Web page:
I’m sure you’ve been seeing the headlines, across America we continue to hear about front-line workers, healthcare workers who are refusing to get the Covid vaccine. In Ohio, it’s estimated that 60% of nursing home workers declined to get the vaccine!
I want to believe that those choosing not to get the vaccine when they could get that vaccine are just ignorant and natural selection will take its course. But, not even 100% of hospital workers, nurses, and doctors on Covid units are getting the vaccine they are eligible to get!
So, we know that when it comes time that we can help our own employees get the vaccine, not all will want it. This will cause a bunch of issues in organizations that we haven’t even come close to really knowing, yet.
Can you fire an employee who refuses to get a Covid Vaccine?
Short answer? Yes. The longer answer depends on a number of factors. Do they have a legitimate religious exemption, not one they’ve conveniently made up in the past day or so? Do they have a document medical issue? Etc.
The reality is employers have a lot of ground to stand on when forcing employees to get a vaccine or lose their job. Getting the vaccine becomes a workplace safety issue and the government and the courts have shown a willingness to back these protections.
The more important question is, do you as an employer want to force employees to get the vaccine, or is there a better way to get the same result? This is really a company by company decision.
What are some ways to get employees to want to take the vaccine?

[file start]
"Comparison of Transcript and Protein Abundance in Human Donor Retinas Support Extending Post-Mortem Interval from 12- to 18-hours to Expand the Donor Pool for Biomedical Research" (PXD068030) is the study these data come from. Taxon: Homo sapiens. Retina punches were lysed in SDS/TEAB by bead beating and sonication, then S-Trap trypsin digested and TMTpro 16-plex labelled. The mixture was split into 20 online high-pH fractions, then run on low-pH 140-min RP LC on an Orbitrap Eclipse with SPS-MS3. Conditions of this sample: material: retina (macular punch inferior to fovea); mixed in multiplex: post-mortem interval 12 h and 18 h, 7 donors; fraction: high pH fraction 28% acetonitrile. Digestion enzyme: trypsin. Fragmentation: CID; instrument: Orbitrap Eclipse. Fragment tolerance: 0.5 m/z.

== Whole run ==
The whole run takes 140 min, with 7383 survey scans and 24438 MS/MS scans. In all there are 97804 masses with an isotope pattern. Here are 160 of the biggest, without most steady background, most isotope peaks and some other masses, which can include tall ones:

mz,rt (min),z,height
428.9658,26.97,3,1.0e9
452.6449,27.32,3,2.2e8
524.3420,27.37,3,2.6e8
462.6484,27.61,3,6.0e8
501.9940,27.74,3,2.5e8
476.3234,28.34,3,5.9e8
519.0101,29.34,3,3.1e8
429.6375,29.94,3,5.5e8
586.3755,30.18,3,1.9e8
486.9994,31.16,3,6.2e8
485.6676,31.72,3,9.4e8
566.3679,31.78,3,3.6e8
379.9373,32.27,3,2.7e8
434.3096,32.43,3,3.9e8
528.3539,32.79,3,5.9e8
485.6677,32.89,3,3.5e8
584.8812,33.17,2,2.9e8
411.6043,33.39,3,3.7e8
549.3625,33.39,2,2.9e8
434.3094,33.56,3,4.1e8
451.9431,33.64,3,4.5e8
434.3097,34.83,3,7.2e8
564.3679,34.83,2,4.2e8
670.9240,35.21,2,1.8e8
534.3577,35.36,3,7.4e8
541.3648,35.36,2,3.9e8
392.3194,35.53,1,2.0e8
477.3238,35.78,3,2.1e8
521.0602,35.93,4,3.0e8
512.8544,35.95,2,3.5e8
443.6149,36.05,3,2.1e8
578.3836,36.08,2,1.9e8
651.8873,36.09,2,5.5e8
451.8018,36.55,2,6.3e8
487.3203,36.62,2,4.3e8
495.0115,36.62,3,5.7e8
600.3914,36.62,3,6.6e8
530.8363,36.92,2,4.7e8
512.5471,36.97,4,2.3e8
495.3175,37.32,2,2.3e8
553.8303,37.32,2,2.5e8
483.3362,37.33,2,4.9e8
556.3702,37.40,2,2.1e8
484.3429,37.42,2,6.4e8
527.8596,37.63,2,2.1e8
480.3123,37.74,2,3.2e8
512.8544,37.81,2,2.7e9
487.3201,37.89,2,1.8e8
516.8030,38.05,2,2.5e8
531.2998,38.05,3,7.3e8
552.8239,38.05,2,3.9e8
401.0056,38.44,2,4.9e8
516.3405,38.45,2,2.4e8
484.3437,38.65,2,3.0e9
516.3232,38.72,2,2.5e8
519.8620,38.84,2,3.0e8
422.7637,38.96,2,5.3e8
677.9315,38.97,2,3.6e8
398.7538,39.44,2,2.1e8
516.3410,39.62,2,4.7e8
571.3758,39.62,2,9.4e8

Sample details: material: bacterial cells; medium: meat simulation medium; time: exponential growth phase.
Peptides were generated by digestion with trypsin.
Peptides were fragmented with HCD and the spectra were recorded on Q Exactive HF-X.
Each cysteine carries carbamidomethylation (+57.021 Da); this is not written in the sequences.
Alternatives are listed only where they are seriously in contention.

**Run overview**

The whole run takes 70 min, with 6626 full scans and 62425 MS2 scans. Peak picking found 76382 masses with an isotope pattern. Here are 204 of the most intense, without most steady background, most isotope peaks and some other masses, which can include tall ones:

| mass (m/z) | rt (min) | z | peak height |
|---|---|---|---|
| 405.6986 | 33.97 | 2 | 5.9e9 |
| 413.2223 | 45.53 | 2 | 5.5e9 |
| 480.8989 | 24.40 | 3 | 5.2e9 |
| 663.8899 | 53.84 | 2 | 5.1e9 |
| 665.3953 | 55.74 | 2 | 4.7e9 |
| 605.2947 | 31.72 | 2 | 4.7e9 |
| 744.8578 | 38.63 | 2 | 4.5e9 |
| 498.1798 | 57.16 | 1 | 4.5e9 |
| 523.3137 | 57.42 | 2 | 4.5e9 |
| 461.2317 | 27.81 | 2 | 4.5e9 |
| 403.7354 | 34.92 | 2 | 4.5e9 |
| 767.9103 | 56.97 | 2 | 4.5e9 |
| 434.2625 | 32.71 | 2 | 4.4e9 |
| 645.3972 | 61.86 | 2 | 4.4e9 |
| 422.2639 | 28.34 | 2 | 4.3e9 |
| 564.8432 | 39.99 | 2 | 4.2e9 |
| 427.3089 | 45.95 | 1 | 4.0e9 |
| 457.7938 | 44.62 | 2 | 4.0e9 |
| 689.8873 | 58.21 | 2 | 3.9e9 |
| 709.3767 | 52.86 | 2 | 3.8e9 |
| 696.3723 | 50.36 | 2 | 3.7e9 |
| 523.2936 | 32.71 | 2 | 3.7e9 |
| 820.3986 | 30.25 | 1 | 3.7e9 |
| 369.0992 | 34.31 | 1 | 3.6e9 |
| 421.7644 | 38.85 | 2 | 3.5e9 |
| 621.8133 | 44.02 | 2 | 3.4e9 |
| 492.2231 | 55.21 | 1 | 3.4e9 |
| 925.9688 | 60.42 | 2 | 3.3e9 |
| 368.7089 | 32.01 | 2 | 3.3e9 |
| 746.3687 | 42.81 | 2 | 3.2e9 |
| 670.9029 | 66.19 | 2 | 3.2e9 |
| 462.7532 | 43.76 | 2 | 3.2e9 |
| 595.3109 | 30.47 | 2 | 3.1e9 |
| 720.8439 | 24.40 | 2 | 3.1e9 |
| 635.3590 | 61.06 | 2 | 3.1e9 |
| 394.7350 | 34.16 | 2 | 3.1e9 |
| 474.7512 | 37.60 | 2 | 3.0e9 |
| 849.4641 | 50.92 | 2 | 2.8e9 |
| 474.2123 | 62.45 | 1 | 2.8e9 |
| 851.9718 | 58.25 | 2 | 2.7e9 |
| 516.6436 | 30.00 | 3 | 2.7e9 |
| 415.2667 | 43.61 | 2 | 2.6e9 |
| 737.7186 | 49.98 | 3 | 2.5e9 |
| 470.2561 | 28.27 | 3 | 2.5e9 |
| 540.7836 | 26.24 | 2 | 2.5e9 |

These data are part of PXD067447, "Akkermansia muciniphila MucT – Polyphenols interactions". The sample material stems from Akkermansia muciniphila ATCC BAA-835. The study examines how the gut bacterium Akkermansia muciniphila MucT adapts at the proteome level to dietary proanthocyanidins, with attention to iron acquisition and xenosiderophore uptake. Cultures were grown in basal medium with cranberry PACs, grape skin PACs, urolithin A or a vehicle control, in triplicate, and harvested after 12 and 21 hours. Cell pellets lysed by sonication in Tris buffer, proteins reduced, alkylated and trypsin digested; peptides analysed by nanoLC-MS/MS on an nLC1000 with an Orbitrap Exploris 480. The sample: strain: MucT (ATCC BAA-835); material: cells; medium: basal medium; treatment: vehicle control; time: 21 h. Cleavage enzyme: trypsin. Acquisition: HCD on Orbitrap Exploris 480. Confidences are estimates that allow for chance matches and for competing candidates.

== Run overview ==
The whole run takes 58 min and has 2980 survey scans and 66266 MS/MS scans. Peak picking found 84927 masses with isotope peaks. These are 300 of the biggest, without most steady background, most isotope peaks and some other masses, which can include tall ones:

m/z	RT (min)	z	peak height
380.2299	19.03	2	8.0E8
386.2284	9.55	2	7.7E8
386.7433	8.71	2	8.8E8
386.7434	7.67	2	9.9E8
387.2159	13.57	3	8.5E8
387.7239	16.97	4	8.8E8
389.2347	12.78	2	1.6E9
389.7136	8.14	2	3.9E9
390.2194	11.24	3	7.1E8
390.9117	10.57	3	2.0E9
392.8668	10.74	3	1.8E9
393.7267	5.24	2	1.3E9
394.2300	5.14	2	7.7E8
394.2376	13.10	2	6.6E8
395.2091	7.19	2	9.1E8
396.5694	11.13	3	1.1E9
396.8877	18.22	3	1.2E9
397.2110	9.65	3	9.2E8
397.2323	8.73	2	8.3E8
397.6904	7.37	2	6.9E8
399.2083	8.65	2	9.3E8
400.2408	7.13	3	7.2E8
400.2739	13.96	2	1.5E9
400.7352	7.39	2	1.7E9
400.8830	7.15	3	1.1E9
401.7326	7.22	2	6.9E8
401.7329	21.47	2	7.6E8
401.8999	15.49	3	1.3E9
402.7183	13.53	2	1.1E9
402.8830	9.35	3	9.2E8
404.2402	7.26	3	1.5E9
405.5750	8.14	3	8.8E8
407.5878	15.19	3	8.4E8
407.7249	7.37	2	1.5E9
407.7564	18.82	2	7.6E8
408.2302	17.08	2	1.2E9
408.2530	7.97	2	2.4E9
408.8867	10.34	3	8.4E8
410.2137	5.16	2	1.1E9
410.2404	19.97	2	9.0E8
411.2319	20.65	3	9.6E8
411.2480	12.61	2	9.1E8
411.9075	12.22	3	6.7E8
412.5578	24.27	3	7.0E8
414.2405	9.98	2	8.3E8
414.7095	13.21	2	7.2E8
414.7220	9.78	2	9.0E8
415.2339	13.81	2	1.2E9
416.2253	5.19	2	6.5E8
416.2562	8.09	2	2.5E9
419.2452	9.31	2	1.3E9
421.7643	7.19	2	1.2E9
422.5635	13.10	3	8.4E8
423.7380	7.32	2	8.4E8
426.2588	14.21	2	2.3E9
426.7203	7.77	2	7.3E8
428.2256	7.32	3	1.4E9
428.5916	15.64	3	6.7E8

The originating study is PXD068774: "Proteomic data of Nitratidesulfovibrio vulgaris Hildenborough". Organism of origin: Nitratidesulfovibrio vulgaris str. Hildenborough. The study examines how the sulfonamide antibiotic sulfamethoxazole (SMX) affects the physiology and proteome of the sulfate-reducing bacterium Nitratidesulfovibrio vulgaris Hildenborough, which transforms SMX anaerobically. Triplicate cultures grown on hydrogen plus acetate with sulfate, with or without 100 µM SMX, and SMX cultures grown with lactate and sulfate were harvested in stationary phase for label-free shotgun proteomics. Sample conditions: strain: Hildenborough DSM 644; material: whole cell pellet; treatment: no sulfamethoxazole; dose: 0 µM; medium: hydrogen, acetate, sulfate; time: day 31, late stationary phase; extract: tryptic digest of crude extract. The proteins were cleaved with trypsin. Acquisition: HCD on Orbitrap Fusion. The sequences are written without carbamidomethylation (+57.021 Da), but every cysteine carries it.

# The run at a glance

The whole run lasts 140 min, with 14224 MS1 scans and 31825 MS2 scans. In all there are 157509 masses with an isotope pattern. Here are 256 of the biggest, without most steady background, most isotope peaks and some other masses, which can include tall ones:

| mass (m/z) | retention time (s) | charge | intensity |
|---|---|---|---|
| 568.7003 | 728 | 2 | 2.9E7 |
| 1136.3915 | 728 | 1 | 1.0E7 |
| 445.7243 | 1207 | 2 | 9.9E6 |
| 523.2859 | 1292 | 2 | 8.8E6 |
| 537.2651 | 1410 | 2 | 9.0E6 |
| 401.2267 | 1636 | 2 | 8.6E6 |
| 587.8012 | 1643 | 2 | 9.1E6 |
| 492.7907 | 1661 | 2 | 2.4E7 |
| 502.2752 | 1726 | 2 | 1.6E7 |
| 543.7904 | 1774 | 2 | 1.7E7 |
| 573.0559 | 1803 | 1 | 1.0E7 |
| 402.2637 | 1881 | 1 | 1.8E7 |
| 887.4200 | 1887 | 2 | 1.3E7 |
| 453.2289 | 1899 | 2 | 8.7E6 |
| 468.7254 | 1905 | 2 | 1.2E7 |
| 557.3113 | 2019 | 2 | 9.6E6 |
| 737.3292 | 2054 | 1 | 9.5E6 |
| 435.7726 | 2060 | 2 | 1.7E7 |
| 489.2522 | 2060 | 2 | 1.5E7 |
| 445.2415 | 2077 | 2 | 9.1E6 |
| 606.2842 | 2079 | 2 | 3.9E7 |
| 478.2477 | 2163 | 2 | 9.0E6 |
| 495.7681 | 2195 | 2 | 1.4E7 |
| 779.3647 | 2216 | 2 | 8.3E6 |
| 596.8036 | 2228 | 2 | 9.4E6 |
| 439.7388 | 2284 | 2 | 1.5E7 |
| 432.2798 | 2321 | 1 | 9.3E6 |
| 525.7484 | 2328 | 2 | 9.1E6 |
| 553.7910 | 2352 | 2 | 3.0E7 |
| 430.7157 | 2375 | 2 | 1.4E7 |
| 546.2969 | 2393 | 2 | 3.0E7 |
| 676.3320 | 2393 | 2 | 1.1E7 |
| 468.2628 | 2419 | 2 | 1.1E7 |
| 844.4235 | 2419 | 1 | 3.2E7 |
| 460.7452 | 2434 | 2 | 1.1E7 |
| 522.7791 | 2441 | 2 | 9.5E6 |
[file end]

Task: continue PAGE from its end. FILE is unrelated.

Let’s face it, the vast majority of most employees, at most employers, will actually want to get the vaccine and get back to life as “normal” before the pandemic. So, anything you roll out to entice your employees to get the vaccine will be a bonus most probably didn’t need. That being said, here’s what I’ve been hearing some employers are doing:
- Cash bonus to get the vaccine. $100 if you get the vaccine in a certain time period once it’s available.
- Extra time off.
- Extra flexibility around their schedule.
- Making it super convenient, like offering vaccines onsite at the workplace.
It’s basically the carrot or the stick. Most likely, organizations will have to use both to get to the point of ‘herd immunity’. The reality is, based on data, you don’t actually have to have 100% of employees get vaccinated to make your workplace safe.
I think it’s important to remember that factor. You really don’t need 100%. As organizations do we really want to fight that battle with someone who just refuses, yet, they are a good, solid employee? I don’t think it will be worth it in the long run.
The one thing you might try is drafting an agreement for those who refuse which would state, they are refusing to get the vaccine and I would try and add in some language that gives you the right as an employer to be able to let other employees know who are those employees are aren’t vaccinated from a workplace safety issue, so other employees know who they need to continue to social distance from. Is this ideal? Heck no! There are HIPAA issues, among others. But, this is about how do we keep the majority of our employees safe.
Now, before drafting some agreement like that up on your own, get your legal counsel involved. They’ll balk at first, but with some pushing, they can put something together that will protect the organization from any legal blowback.
Again, you have to weigh the outcome of doing something like this. Those employees who refuse the vaccine, sign your agreement, and you make that public among your employees is now wearing a scarlet letter around. That isn’t good either, from a cultural standpoint.
This is why HR is so much fun! We don’t live in black and white, we live in the gray. There isn’t one perfect answer to the question. Of course, the best-case scenario is every single one of your employees wants the vaccine and gets the vaccine. Unfortunately, I don’t see that happening with too many organizations.